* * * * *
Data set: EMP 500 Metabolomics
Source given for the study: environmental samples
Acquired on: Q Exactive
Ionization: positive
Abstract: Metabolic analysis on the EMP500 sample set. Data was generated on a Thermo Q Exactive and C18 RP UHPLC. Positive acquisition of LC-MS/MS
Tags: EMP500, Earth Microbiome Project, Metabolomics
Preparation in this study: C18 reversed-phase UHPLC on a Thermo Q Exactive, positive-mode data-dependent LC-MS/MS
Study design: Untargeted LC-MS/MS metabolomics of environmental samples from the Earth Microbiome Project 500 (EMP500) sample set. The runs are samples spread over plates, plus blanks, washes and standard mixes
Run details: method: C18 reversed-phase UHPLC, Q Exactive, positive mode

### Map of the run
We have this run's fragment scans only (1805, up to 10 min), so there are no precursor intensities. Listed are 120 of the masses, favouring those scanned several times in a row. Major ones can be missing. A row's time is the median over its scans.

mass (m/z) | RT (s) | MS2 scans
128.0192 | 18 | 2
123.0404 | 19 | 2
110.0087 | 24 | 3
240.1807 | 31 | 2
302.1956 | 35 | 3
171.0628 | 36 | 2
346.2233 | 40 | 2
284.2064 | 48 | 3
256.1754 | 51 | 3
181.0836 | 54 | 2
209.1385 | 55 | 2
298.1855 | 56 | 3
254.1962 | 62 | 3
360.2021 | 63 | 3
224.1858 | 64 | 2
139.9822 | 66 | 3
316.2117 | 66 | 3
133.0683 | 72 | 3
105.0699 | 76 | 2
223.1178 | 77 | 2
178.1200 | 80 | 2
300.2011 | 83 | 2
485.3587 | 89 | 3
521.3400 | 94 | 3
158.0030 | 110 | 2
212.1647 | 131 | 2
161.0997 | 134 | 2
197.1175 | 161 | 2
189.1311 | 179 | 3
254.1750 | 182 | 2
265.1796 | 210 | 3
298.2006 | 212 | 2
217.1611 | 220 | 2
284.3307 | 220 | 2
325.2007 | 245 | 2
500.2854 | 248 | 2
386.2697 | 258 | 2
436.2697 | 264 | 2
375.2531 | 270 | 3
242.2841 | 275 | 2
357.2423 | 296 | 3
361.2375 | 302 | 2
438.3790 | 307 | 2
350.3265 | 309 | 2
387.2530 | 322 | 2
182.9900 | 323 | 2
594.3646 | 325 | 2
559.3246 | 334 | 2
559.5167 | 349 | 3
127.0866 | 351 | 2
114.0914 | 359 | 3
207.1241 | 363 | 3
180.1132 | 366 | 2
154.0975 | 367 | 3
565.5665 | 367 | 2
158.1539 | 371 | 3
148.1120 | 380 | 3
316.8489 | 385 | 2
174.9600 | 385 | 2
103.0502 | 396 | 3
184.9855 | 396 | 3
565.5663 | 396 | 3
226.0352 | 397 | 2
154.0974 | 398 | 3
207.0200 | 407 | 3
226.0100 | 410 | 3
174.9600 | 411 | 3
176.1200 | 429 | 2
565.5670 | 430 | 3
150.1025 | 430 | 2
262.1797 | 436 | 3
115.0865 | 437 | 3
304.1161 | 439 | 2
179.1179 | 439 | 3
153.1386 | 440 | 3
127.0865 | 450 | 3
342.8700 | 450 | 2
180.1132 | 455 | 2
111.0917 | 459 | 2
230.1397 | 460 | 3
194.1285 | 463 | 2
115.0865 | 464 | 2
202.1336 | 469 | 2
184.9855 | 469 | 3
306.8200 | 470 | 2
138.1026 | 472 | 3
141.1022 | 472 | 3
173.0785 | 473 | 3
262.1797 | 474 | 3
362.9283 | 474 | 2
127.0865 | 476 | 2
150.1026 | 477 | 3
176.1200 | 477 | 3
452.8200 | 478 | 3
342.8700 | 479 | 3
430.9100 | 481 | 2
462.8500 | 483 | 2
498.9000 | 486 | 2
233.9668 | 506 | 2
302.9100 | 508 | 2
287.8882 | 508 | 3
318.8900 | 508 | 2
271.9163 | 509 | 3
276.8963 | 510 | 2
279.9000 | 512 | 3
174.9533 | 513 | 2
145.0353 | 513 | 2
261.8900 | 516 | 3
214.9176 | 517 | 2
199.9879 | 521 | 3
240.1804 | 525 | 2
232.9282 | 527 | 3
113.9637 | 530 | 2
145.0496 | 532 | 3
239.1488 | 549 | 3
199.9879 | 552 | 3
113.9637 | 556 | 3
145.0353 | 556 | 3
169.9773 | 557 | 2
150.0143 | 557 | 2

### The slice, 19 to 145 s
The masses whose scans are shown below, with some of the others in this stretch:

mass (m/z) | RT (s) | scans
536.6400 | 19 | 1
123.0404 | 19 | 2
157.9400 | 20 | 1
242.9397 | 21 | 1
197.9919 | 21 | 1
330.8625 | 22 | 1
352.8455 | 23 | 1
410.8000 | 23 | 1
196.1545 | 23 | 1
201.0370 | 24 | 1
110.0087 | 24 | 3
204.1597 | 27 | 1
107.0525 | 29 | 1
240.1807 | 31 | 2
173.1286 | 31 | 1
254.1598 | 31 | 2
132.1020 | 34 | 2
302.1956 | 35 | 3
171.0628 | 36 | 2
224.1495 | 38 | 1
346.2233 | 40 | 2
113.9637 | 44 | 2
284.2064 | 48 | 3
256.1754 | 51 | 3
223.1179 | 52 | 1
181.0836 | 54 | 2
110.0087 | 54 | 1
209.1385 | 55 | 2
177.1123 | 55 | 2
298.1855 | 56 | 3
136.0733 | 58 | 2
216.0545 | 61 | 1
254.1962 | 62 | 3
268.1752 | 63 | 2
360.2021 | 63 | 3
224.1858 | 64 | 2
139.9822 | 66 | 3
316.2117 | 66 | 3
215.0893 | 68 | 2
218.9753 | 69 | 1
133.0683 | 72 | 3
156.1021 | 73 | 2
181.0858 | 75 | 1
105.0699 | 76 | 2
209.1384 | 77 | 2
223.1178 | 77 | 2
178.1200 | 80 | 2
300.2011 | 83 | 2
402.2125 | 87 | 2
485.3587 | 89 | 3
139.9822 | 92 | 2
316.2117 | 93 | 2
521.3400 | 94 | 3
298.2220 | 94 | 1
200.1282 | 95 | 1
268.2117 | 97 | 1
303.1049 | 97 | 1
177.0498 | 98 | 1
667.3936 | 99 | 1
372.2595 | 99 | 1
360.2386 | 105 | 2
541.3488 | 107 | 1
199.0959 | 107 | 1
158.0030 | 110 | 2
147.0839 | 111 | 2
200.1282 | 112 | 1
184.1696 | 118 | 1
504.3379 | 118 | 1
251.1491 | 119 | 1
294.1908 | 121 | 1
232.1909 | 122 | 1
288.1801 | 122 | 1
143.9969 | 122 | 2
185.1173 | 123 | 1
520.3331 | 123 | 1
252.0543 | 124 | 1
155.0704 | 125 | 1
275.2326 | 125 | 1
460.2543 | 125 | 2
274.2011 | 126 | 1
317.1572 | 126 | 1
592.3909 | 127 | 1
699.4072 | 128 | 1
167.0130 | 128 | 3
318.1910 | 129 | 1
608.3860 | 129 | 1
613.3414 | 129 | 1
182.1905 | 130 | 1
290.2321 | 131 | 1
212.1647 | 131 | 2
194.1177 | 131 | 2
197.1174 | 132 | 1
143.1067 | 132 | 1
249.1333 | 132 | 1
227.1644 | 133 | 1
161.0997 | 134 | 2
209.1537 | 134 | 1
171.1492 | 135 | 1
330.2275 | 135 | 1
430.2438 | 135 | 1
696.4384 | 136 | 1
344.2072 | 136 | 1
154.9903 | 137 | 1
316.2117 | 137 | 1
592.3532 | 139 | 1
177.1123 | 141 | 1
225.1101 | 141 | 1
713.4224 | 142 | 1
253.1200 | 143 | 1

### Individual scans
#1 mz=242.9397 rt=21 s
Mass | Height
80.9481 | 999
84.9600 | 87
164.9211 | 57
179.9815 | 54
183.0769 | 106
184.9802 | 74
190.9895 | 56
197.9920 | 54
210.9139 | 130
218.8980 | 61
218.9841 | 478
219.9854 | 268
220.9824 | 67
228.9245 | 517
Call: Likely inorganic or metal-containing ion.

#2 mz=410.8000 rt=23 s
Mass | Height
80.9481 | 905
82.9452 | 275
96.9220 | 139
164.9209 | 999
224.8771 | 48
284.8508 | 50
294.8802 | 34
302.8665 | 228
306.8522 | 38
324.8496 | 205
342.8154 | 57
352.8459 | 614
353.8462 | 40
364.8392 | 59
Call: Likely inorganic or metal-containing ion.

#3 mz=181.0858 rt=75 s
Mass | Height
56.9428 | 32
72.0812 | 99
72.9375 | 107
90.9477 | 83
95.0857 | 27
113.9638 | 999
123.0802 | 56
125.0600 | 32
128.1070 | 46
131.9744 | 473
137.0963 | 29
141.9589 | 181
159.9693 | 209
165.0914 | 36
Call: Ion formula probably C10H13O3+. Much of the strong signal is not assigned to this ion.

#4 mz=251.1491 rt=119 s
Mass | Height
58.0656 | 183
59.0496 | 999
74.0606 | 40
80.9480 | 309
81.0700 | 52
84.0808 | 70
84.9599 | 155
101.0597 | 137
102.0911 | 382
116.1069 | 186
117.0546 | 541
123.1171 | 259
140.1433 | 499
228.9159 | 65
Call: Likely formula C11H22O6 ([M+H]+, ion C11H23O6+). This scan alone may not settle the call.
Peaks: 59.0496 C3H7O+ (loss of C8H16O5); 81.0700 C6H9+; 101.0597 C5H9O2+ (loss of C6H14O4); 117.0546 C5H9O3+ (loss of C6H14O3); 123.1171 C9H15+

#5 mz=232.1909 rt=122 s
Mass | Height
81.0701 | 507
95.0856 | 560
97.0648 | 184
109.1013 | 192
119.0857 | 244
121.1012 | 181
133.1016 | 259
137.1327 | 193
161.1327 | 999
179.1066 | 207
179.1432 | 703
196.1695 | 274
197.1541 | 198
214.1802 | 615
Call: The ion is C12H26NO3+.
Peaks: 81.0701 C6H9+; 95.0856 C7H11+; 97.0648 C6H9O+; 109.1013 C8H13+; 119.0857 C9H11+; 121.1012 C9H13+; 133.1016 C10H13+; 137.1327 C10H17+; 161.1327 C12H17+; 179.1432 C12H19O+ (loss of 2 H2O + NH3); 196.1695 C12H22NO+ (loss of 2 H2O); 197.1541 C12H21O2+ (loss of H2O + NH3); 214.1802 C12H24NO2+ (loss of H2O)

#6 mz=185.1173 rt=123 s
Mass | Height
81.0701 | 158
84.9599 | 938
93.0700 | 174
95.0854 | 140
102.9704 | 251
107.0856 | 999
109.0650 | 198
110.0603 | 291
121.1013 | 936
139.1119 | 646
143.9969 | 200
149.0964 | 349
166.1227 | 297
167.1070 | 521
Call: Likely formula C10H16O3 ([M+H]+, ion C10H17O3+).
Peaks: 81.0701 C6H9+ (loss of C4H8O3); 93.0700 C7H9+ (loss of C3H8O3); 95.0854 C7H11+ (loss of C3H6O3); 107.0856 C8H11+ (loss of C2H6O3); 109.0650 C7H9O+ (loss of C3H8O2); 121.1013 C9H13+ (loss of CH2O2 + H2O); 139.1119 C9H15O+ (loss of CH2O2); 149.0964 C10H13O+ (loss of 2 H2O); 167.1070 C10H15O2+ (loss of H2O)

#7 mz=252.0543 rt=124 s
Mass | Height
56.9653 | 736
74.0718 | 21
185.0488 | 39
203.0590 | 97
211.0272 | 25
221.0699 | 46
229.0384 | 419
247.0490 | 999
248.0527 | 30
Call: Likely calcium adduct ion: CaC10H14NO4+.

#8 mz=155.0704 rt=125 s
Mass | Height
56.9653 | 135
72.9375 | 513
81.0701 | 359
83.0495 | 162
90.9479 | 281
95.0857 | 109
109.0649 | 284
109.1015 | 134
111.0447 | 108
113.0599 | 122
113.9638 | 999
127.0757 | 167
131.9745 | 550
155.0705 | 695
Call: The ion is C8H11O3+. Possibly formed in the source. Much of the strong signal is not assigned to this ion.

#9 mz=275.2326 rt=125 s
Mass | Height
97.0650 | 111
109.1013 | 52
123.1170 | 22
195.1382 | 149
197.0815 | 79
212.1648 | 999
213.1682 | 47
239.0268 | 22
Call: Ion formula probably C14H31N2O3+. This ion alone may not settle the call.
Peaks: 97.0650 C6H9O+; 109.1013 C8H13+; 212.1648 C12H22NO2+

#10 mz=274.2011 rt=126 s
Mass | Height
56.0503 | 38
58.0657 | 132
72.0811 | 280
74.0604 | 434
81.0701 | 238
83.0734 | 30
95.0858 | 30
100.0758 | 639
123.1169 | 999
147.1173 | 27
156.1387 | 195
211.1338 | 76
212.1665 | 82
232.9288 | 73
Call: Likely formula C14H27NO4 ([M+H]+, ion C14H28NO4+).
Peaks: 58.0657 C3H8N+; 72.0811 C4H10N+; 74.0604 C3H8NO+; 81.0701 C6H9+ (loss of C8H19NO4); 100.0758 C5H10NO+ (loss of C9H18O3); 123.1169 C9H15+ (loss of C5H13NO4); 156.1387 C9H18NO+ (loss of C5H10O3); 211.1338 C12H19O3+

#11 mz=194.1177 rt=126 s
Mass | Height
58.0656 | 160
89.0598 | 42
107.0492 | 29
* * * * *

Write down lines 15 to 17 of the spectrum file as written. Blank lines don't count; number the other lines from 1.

110.0087 | 24 | 3
240.1807 | 31 | 2
302.1956 | 35 | 3